Conversely, true dissent was actually listened to much more closely and evaluated for much longer, as a majority of people will at least seek to understand the opposing argument of someone in the room before they dismiss it (that generally doesn’t happen when dealing with arguments between groups, but that’s for another day!).
Nice guys should therefore not only be persistent in their efforts towards greatness, but they also need to realize that ‘when to hold em’ and when to fold em’ applies to the workplace as well, and if they are confident in their stance/idea/argument, they need to push for it without trying to appeal to everyone.
The Case for Moderation
It should be noted that the other 3 big traits associated with great leaders (there were 6 in all) included things like Modesty, Competence, and Integrity, meaning it’s not always about conviction and confidence on the path to leadership.
That being said, before you close out this post and begin embracing some new Machiavellian lifestyle, you should know that the key trait we’ve thrown around, assertiveness, does have to be used in moderation.
What are the potentially negative impacts of being overly assertive?
Research from Ames & Flynn (2007) sought to find that very answer. They gathered 3 groups of MBA students who were instructed to fill out questionnaires about their peers and the respective managers for whom they’d worked with in the past.
The main observations made examined social outcomes and instrumental outcomes—in other words, how well were the managers liked by the students and how much were they able to accomplish.
The results (as published on PsyBlog) were quite revealing:
- Productivity: higher and higher levels of assertiveness produced diminishing returns. So in terms of results it’s not much better to be highly assertive than moderately assertive, but it was definitely better to be moderately assertive than not assertive.
- Social outcomes: higher and higher levels of assertiveness lead to increasingly poor social outcomes. It was definitely better to be moderately assertive than highly assertive.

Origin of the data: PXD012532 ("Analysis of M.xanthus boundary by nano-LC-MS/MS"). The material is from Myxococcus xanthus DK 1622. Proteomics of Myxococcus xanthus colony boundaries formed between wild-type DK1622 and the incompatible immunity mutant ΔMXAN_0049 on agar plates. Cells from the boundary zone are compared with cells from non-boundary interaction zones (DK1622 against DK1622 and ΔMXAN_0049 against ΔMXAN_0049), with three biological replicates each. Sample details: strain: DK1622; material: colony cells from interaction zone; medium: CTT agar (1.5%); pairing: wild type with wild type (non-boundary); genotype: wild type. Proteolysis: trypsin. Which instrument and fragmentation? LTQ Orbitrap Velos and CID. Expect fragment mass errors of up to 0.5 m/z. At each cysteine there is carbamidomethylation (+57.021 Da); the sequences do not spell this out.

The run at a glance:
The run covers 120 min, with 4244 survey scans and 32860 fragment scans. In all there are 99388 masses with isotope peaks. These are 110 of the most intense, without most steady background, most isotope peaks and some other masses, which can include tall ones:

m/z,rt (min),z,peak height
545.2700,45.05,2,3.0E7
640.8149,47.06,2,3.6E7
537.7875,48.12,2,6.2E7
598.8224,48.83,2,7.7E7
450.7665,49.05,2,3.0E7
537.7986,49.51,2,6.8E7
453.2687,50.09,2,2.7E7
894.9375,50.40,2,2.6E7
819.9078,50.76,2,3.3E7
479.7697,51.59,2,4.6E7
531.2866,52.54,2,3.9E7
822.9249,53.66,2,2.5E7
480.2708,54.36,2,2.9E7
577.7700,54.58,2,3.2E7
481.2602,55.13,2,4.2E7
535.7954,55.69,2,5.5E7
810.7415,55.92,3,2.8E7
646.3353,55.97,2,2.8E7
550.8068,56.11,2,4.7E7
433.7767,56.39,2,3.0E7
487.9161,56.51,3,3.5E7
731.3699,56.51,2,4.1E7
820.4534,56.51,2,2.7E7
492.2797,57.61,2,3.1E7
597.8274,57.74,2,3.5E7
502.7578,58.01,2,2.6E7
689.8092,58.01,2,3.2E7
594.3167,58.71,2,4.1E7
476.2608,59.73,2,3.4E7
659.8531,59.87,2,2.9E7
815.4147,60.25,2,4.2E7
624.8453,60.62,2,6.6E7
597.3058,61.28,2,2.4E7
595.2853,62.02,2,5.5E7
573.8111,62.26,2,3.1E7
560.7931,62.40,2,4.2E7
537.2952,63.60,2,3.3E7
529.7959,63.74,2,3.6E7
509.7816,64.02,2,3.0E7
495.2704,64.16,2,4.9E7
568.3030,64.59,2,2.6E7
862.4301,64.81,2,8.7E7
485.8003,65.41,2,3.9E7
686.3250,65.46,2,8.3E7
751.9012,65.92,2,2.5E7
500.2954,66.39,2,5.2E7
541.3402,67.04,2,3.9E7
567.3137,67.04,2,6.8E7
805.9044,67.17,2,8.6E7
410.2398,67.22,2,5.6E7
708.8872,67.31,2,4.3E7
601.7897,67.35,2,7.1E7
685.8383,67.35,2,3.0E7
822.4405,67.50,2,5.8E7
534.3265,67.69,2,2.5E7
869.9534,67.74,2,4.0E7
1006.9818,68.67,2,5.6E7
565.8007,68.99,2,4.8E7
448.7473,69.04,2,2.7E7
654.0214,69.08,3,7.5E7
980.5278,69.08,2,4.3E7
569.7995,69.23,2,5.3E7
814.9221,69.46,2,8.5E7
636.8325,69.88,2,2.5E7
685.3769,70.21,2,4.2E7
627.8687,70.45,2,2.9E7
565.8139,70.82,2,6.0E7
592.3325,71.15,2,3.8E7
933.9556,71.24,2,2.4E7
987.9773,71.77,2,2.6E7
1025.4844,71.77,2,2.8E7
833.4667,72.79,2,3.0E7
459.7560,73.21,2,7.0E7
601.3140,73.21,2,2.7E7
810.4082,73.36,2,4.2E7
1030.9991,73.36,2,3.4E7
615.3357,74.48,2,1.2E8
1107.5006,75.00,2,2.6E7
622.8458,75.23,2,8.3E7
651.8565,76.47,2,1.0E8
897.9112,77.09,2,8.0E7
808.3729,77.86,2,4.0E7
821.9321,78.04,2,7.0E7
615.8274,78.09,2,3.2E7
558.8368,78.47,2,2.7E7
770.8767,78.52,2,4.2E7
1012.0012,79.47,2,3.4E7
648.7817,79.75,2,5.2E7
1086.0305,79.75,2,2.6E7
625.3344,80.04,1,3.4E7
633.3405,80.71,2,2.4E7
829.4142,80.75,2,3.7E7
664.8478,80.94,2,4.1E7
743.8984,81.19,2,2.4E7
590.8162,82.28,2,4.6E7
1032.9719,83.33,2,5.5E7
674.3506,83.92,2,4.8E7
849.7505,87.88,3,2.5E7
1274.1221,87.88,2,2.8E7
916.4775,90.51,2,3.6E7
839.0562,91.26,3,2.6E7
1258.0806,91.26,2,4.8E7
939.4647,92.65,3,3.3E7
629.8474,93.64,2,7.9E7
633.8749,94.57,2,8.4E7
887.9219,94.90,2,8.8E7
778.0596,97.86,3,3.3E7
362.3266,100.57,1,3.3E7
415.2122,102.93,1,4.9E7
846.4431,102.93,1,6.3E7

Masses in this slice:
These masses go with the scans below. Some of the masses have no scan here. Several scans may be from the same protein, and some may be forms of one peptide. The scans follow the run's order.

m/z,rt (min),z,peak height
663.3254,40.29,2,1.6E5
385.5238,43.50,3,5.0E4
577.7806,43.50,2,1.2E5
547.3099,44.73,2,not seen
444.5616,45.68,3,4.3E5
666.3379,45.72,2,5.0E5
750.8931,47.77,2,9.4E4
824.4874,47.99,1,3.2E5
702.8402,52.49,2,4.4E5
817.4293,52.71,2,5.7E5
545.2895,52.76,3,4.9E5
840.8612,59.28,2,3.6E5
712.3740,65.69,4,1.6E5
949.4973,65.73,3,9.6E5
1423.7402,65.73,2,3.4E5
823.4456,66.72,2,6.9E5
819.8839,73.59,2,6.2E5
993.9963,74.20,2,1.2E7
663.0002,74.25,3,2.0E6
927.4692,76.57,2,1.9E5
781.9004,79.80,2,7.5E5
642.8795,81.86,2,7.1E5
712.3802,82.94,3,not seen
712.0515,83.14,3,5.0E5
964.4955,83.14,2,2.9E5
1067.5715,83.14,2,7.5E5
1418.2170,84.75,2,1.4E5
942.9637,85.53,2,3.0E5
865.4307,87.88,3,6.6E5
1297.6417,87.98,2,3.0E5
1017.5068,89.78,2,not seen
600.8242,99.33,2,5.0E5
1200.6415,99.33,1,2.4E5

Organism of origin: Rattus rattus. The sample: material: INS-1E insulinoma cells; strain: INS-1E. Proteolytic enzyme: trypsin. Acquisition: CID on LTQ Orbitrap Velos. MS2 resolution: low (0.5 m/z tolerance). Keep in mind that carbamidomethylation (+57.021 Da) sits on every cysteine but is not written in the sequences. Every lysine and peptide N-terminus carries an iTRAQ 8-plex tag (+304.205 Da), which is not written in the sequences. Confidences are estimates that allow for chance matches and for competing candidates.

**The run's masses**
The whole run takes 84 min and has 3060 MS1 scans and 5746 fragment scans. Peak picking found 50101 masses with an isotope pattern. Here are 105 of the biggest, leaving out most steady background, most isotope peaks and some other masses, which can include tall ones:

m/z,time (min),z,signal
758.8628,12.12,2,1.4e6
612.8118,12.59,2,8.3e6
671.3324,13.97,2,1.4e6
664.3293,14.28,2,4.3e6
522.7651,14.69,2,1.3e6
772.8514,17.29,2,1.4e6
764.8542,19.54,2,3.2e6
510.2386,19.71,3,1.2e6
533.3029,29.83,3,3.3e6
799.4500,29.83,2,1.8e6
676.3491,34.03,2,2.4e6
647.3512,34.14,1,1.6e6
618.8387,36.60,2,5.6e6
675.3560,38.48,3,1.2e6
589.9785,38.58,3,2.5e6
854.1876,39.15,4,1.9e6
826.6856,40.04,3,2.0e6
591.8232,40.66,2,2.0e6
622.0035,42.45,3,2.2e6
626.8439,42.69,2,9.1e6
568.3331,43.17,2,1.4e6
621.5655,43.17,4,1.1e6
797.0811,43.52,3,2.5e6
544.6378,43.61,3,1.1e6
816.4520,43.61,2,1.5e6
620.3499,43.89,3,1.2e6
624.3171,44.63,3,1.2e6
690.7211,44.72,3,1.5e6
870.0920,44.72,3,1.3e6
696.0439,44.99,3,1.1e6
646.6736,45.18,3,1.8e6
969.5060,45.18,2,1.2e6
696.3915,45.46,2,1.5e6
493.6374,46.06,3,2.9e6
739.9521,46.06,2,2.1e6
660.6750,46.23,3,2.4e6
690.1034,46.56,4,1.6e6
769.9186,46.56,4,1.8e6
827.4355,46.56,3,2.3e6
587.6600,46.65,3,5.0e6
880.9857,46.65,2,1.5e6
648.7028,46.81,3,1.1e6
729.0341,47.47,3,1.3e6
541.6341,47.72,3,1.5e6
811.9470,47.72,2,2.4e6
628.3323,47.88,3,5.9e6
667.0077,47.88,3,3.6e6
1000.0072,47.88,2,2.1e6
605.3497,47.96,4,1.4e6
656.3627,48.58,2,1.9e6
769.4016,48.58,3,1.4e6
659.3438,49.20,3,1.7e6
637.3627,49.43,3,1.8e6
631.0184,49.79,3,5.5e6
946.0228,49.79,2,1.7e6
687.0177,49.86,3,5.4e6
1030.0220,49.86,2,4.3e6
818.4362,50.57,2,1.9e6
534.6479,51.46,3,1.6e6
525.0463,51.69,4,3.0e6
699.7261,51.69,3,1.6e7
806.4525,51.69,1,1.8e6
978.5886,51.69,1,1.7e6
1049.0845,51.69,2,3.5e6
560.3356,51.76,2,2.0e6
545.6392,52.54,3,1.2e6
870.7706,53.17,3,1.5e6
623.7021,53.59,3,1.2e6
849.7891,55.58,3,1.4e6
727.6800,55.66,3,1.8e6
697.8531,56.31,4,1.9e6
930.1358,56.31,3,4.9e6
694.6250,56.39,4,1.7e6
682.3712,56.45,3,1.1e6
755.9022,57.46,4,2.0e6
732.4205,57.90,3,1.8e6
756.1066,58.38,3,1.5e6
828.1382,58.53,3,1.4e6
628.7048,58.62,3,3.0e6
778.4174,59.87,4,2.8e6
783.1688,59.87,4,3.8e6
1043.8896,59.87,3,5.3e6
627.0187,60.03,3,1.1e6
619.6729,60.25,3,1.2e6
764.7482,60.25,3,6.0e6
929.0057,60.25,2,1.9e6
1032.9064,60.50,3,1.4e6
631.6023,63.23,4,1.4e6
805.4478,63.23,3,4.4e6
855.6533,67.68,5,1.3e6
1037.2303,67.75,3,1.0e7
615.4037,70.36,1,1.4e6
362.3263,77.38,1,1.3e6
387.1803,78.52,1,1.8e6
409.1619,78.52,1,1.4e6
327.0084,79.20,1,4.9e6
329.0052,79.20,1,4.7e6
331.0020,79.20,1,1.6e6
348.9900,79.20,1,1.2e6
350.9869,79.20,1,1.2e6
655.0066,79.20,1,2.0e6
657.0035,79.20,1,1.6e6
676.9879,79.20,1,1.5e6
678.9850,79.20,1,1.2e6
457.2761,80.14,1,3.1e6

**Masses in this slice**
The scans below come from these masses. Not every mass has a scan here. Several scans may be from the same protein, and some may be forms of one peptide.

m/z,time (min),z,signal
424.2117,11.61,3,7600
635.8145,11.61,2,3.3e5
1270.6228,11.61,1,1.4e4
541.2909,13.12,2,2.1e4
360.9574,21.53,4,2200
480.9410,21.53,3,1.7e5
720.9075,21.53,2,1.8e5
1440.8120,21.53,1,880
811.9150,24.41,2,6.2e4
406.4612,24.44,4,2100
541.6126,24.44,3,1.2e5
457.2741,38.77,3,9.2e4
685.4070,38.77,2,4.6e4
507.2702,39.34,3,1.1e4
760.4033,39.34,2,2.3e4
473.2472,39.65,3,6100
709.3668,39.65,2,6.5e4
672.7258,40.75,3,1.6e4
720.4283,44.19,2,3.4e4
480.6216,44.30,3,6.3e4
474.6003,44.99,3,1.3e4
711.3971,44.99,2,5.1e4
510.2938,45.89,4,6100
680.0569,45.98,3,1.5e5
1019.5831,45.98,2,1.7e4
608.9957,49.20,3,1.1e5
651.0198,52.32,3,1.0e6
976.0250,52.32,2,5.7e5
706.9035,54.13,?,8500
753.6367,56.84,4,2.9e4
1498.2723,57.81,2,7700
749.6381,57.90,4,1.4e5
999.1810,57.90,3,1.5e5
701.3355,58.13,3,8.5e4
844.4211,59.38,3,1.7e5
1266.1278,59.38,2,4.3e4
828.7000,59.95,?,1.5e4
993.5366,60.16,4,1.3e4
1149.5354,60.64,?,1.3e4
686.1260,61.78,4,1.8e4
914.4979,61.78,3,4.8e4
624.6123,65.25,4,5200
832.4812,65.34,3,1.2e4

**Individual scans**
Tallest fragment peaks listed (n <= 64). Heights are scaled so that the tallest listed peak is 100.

When you put both of the outcomes together you get an inverted U-shape (below; from Ames & Flynn, 2007). So that people who are low in assertiveness get less things done but people very high in assertiveness are socially insufferable.
In other words, forceful leadership doesn’t result in a rapid increase in productivity and can make the person in charge socially insufferable, a bad trait for long term leadership.
There seems to be a “sweet spot” where a leader’s presence is felt and their guidance listened to, but without the overbearing presence that tends to be detrimental to others in the group.
A leader is best when people barely know he exists, when his work is done, his aim fulfilled, they will say: we did it ourselves.
— Lao Tzu
It’s the seamless integration into the group with the clear understanding that one person is taking charge that creates an effective chemistry and allows for a great leader to thrive.
This is one instance where a photo from the web speaks a thousand words:
Now I want to hear from you…What did you think of this research?
- Have you had a great manager/leader in your professional life? What made you willing to follow them and heed their advice?
I’m interested in hearing that you think, so I’ll see you down in the comments!
About the Author: Gregory Ciotti is a content marketing manager at Help Scout, the invisible Desk.com alternative built for
providing exceptional email support for startups and small businesses.